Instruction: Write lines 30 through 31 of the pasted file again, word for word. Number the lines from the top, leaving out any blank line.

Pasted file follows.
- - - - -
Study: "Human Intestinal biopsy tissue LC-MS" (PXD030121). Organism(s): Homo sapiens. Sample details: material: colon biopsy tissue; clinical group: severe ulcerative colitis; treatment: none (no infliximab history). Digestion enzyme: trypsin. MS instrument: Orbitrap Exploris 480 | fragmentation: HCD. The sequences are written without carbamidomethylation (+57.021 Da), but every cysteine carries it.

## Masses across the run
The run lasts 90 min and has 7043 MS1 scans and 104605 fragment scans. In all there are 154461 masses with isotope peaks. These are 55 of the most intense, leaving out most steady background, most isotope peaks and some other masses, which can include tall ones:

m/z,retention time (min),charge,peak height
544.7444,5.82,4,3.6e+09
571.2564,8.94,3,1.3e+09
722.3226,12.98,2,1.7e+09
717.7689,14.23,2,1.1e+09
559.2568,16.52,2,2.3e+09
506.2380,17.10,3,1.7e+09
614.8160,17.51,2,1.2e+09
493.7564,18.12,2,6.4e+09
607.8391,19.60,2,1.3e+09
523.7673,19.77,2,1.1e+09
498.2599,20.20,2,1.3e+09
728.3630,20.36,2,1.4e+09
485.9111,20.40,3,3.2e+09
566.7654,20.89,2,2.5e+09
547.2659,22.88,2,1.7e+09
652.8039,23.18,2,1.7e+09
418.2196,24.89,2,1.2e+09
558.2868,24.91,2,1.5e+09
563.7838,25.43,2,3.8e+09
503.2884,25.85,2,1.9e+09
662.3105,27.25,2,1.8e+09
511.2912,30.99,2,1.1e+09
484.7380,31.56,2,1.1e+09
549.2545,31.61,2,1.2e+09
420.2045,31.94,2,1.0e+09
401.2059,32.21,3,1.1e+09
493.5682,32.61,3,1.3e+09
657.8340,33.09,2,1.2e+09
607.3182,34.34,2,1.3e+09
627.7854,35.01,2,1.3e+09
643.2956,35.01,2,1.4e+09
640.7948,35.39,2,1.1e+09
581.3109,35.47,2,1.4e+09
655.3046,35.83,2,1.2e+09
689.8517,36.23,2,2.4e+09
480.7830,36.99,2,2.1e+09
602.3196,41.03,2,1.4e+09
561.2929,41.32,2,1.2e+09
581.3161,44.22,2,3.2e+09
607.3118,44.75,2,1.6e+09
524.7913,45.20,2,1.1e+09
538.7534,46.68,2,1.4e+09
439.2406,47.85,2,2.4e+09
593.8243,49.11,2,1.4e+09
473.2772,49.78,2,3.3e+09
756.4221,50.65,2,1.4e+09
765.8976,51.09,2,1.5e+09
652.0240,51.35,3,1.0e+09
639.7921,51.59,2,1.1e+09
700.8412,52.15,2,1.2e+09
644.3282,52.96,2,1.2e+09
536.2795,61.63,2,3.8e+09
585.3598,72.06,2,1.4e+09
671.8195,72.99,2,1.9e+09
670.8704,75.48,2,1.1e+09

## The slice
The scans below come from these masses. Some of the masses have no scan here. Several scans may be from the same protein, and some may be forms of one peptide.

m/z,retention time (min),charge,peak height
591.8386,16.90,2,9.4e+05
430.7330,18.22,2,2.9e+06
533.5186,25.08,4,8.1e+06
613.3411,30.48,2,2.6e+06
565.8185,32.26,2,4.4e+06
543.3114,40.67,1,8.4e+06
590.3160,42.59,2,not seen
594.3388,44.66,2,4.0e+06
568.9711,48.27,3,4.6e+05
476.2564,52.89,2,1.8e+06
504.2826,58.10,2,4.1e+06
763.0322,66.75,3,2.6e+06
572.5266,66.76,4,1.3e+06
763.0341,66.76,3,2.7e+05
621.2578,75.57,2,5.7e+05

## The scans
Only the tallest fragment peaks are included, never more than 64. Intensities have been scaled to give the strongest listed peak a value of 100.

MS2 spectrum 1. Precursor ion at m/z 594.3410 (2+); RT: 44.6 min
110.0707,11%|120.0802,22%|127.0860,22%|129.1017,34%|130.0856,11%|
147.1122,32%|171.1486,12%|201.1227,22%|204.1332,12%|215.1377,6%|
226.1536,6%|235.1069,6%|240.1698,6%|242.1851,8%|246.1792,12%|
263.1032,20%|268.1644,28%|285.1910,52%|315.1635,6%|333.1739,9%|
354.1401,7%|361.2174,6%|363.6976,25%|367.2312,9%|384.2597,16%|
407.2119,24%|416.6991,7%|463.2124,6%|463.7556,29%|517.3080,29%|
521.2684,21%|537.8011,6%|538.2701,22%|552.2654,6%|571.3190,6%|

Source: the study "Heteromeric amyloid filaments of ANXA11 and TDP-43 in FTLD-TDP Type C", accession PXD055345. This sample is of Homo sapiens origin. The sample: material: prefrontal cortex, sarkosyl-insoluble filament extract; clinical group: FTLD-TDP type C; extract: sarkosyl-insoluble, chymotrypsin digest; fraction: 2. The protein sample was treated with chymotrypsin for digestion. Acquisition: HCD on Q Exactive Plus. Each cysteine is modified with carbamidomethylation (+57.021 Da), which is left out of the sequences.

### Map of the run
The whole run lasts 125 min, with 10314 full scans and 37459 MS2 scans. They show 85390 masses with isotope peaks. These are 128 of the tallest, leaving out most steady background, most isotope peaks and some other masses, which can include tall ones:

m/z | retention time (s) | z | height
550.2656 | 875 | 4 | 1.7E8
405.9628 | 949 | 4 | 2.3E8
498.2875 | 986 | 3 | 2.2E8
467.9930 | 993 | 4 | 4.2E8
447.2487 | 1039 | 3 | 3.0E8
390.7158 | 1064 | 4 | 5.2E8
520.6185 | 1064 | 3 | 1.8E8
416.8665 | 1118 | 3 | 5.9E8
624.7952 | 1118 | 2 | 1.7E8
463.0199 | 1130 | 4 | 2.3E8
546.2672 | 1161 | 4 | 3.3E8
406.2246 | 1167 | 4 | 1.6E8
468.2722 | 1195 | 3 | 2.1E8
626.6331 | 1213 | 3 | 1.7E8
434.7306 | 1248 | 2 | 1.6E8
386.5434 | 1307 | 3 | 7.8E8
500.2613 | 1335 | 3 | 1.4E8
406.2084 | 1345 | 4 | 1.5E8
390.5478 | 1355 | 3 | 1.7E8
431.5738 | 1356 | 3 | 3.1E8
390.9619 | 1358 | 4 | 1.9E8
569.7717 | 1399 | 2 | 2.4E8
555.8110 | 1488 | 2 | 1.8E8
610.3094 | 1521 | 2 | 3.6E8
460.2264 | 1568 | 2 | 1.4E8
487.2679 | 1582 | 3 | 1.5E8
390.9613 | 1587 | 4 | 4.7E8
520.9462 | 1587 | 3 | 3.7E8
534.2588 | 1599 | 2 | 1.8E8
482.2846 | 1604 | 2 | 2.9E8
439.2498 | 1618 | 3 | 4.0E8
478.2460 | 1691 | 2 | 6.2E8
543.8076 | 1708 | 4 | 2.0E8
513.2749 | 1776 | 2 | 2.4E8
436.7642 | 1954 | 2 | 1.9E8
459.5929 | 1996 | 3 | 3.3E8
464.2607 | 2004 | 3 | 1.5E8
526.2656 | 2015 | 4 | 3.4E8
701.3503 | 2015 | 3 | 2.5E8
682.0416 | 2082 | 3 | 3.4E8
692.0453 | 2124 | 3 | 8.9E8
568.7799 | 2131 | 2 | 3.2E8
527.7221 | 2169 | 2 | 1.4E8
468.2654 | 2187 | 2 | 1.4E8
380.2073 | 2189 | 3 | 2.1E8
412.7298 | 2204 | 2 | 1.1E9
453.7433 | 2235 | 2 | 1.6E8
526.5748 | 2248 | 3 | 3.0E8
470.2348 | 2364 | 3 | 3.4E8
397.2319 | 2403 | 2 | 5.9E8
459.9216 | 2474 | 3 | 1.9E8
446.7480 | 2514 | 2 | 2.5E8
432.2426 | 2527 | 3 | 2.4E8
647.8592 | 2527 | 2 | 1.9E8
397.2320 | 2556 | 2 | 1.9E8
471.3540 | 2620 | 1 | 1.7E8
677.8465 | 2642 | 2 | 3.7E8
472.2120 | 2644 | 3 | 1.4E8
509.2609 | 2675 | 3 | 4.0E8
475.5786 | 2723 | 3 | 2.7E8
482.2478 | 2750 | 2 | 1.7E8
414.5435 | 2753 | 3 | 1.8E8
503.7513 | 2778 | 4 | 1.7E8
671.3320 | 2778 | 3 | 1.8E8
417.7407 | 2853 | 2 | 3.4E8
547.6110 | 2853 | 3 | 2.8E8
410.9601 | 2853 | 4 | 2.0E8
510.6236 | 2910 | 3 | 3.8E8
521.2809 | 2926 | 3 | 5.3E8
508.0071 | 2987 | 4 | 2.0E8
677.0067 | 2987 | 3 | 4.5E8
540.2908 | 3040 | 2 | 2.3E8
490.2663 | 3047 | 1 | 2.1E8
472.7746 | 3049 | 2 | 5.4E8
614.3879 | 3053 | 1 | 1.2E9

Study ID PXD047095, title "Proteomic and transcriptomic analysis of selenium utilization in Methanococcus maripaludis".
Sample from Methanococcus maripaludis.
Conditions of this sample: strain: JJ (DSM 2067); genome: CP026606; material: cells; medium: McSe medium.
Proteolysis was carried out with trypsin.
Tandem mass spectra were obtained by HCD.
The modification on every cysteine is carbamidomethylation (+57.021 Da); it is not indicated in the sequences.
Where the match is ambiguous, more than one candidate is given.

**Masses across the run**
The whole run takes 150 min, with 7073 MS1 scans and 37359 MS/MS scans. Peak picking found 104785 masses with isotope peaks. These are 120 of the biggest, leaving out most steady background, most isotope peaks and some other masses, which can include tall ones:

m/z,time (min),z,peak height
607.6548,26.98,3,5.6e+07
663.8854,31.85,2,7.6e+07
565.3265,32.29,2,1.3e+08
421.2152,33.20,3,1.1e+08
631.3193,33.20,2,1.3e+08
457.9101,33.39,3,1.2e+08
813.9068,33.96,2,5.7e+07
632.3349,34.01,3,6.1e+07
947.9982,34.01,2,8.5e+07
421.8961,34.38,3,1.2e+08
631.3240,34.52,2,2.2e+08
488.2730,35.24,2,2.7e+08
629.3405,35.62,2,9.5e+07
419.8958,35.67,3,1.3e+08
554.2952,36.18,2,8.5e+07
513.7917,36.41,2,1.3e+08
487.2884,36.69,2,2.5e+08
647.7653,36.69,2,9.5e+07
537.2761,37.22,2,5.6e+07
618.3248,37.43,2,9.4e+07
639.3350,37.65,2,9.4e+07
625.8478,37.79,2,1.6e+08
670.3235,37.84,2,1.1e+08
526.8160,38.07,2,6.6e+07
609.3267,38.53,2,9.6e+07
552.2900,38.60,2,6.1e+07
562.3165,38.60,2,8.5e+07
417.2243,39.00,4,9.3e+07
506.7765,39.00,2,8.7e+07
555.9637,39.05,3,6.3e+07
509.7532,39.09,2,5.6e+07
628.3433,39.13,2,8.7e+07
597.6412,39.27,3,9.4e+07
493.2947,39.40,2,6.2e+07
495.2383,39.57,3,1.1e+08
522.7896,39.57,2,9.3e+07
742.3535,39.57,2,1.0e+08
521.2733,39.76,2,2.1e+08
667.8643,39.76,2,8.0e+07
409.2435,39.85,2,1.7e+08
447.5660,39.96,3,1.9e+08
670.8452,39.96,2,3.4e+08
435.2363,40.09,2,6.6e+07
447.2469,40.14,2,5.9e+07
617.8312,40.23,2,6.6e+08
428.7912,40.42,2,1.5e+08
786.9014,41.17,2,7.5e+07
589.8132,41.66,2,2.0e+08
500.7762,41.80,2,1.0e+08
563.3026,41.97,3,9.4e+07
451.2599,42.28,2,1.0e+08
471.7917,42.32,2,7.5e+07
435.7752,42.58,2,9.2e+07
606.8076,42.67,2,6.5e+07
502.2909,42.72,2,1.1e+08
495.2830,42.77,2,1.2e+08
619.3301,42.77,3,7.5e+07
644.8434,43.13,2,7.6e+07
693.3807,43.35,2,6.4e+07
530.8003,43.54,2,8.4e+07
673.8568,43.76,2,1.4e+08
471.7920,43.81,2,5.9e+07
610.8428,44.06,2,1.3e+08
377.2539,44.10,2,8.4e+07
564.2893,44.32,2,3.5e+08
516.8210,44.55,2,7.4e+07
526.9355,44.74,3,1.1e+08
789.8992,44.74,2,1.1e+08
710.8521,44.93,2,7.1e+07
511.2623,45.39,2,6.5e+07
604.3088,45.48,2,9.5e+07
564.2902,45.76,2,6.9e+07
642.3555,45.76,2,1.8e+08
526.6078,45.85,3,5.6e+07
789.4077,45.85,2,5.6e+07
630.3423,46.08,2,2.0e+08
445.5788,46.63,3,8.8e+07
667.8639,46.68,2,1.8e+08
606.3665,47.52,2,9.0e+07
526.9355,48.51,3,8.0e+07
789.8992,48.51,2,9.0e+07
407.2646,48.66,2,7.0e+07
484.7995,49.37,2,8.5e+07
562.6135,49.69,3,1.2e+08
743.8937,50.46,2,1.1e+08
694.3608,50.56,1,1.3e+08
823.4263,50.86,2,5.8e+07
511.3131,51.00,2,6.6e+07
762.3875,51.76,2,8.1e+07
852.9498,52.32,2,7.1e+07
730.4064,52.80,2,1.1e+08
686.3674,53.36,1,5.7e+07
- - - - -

401.2059,32.21,3,1.1e+09
493.5682,32.61,3,1.3e+09